JERUSALEM—Israeli Foreign Minister Avigdor Lieberman, in commenting on the French bill criminalizing the denial of the Armenian Genocide, said he was opposed to recognizing that crime.
“Since its establishment, Israel has opposed the application of the term Holocaust to another war or tragedy. The tragedy of the Jewish people during the World War II is beyond comparison with any other tragedy,” said Lieberman.
“Attempts to turn conflicts and massacres in Africa, Asia and Balkans into another Holocaust are unacceptable. No country other than France has recognized Armenian Genocide by law. Today historical incidents have turned into political disputes. That’s why I don’t consider it right for Israel to face this problem,” the Azerbaijan Press Agency quoted Lieberman as saying.
In December, the Education and Culture Committee of the Israeli parliament—the Knesset—held a three-hour session to discuss a bill, which if passed, would recognize the Armenian Genocide.
The resolution, which was introduced by Zehava Gal-On of the left-wing Meretz party and Ariyeh Eldad of the right-wing National Union party would recognize the Armenian Genocide and designate a national day of remembrance.
The session, which was televised live on Israeli television, was presided over by the chairman of the committee, Alex Miller, and was attended by the Knesset Speaker Reuven Rivlin, which unprecedented in such hearings.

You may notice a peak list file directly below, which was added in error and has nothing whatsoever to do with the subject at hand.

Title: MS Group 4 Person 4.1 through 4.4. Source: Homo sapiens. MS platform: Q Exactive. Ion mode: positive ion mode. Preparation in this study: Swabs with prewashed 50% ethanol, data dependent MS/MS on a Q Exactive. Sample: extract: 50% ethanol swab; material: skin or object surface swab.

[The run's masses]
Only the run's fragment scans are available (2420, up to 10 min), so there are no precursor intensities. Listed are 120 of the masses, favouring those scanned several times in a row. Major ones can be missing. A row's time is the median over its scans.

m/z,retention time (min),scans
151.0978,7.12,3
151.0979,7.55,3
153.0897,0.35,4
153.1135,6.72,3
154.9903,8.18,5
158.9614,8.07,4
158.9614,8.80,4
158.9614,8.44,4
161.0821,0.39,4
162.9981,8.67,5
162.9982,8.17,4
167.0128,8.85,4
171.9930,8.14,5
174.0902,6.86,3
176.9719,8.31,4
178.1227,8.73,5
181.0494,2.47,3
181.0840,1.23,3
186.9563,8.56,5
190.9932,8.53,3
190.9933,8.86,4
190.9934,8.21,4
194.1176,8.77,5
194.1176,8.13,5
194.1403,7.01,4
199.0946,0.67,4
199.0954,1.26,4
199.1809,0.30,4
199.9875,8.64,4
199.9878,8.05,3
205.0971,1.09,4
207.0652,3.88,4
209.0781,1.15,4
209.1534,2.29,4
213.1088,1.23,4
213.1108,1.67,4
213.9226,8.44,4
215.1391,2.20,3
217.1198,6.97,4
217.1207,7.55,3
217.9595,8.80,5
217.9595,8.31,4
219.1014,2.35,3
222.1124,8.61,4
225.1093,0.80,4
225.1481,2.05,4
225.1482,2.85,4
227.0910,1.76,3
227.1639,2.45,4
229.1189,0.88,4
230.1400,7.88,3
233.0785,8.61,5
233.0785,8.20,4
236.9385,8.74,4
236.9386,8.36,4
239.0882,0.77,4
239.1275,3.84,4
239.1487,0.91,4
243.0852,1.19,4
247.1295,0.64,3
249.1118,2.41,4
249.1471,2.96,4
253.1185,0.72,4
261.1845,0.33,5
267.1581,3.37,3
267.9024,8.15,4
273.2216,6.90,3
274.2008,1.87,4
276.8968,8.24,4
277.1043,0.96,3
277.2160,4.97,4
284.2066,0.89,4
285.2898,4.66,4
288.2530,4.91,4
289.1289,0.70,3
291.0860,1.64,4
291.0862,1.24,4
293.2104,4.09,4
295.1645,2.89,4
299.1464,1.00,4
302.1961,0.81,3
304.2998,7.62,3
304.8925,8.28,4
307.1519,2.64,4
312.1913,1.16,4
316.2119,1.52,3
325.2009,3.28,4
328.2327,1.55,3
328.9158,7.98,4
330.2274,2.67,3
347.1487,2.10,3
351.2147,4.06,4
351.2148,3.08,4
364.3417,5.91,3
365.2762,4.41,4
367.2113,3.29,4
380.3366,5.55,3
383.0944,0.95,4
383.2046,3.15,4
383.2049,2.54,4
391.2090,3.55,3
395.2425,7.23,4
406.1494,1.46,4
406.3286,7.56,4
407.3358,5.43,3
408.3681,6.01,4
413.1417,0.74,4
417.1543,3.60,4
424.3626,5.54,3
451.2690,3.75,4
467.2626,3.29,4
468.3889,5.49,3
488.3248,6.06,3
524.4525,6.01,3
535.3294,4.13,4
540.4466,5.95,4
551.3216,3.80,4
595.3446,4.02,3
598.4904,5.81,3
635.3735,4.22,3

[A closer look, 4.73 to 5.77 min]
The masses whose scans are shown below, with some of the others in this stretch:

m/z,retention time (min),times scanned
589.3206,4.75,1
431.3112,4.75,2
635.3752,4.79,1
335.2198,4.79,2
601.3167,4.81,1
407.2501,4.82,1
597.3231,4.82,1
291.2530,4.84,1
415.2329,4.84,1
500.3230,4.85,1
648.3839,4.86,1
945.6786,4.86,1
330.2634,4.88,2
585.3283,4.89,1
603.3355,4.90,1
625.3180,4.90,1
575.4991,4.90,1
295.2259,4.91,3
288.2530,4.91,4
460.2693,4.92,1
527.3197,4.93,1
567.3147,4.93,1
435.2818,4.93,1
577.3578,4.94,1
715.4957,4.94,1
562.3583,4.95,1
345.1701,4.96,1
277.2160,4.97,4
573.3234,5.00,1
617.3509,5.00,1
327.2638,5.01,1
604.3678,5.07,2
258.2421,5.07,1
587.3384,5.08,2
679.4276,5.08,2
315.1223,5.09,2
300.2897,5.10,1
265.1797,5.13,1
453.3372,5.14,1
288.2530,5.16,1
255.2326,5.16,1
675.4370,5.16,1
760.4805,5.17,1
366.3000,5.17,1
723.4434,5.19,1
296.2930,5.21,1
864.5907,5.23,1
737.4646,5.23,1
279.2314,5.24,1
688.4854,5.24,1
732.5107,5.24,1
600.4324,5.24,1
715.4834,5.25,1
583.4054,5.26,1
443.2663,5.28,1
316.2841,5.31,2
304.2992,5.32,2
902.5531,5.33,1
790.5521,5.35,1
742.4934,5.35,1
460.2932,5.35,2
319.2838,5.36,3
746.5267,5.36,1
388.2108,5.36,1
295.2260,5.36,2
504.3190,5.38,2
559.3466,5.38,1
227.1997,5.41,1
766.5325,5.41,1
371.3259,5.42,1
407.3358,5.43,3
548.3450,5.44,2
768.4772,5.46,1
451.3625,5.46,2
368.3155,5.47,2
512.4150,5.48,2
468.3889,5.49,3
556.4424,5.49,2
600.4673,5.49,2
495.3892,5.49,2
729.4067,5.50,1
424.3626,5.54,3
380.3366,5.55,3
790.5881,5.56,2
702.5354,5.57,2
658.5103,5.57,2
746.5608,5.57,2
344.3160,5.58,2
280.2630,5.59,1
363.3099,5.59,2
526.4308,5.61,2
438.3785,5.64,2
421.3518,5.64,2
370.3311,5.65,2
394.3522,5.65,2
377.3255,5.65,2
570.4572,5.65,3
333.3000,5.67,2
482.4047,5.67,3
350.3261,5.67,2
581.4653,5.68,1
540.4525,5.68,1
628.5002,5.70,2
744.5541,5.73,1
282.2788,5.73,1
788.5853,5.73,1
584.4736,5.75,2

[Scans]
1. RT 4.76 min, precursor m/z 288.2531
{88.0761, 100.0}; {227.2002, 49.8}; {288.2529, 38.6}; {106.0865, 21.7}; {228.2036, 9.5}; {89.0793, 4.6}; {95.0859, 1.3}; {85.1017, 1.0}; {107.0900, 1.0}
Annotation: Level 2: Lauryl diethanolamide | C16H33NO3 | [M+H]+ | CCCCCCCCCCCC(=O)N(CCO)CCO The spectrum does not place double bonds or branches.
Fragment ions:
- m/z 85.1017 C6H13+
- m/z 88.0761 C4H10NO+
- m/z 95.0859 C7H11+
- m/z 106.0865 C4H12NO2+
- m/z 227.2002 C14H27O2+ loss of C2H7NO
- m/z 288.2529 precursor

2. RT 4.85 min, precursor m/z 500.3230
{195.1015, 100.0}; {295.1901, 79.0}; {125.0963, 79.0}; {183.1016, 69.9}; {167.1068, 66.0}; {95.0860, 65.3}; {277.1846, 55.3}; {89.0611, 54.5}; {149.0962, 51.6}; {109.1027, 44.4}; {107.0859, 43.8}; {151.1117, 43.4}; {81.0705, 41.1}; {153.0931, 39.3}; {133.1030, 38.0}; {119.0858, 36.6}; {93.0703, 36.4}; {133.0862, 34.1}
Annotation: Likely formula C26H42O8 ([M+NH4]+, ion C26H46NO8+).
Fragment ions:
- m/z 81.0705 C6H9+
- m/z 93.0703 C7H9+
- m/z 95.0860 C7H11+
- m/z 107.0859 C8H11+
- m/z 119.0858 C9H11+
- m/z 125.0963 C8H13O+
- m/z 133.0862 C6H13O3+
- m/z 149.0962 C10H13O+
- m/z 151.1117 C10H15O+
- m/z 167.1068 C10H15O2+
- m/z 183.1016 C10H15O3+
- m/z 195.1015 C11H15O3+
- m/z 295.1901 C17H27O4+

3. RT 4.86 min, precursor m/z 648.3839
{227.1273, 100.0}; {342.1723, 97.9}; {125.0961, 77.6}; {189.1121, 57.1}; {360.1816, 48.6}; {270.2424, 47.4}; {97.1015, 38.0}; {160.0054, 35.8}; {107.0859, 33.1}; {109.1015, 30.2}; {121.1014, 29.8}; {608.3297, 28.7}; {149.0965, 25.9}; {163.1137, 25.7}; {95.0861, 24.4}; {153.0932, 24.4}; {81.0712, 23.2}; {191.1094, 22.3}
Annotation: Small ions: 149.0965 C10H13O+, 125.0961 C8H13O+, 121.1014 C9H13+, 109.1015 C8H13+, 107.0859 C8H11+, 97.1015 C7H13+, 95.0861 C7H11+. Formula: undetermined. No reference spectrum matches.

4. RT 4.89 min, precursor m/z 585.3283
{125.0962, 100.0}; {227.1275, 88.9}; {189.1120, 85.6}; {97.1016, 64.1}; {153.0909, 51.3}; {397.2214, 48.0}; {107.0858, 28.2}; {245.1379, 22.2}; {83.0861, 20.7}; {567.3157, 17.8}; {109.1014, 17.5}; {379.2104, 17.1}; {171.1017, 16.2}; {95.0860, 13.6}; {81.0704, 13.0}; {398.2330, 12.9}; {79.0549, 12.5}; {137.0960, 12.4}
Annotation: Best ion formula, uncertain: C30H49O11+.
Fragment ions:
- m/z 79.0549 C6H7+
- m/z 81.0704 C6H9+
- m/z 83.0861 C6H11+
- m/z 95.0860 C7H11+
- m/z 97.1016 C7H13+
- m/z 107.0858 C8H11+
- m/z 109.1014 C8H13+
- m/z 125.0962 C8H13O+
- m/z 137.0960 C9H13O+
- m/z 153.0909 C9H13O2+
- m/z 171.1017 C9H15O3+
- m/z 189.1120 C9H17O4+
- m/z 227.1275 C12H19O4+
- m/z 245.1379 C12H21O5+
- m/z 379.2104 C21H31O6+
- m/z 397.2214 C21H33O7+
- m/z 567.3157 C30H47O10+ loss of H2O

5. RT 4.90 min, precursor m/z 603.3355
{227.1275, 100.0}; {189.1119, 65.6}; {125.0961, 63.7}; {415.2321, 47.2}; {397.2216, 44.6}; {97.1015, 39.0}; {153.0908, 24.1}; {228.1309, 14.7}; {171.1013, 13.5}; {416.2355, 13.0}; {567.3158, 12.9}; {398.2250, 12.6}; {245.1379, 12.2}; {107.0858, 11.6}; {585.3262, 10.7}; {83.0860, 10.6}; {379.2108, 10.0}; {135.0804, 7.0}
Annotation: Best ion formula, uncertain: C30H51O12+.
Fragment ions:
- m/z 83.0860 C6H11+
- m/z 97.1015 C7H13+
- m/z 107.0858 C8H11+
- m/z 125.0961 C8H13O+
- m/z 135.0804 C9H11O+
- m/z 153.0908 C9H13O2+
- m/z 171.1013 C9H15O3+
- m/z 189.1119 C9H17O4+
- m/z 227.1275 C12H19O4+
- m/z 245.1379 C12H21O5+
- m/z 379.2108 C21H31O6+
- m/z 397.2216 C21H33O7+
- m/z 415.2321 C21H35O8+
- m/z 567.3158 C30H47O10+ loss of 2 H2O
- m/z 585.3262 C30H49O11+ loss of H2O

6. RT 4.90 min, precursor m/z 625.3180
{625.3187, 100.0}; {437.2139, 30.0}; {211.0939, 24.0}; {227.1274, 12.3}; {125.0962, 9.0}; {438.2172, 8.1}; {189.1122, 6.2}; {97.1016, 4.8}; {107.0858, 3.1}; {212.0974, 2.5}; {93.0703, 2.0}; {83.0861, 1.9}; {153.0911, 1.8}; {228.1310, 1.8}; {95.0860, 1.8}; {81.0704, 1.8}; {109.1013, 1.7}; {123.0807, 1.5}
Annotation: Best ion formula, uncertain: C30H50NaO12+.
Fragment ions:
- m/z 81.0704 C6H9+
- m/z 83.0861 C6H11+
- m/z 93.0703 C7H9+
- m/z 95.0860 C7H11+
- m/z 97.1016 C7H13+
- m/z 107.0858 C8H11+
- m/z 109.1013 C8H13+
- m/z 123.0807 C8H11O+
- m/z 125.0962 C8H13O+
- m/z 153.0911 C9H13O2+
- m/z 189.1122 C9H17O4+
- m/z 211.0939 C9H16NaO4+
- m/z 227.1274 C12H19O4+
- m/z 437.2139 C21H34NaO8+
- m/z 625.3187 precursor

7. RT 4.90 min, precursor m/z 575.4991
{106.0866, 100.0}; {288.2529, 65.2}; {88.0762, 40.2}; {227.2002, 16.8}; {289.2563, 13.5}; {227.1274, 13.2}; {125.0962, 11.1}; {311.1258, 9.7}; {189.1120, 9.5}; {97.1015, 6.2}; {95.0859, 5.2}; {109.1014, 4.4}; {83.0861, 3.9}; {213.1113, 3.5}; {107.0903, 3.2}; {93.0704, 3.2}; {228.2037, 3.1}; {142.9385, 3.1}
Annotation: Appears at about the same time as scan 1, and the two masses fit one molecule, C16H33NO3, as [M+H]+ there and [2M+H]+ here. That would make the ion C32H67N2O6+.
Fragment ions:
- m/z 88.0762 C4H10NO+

During his remarks, Speaker Rivlin said that Israel has a moral and historic obligation to recognize the Armenian Genocide.
“It is my duty as a Jew and Israeli to recognize the tragedies of other peoples,” Rivlin said according to Haaretz newspaper. “Diplomatic considerations, important as they may be, should not deter us from recognizing a tragedy experienced by another people.”
Coalition government representative Zen Elkin also spoke in favor of adopting the bill, as did numerous Knesset members in attendance. Also speaking in favor of the bill was noted historian Israel Charney.
“I can say that at this time, recognition of this type can have very grave strategic implications,” Irit Lillian, a representative of the Israeli Foreign Ministry, told the hearing on what the Knesset committee defined as the possibility of “the Jewish people’s recognition of the Armenian genocide.”
“Our relations with Turkey today are so fragile and so delicate that there is no place to take them over the red line,” she said.
Eldar, the co-author of the resolution, dismissed the government’s objections by saying, “In the past it was wrong to bring up the issue because our ties with Turkey were good; now it is wrong because our ties with them are bad. When will the time be right?”
Gal-On spoke of Israel’s “moral and historical obligation” to recognize the genocide “especially when we are still struggling against Holocaust denial.” She cited in that regard the adoption by the French parliament of a bill criminalizing Armenian genocide denial.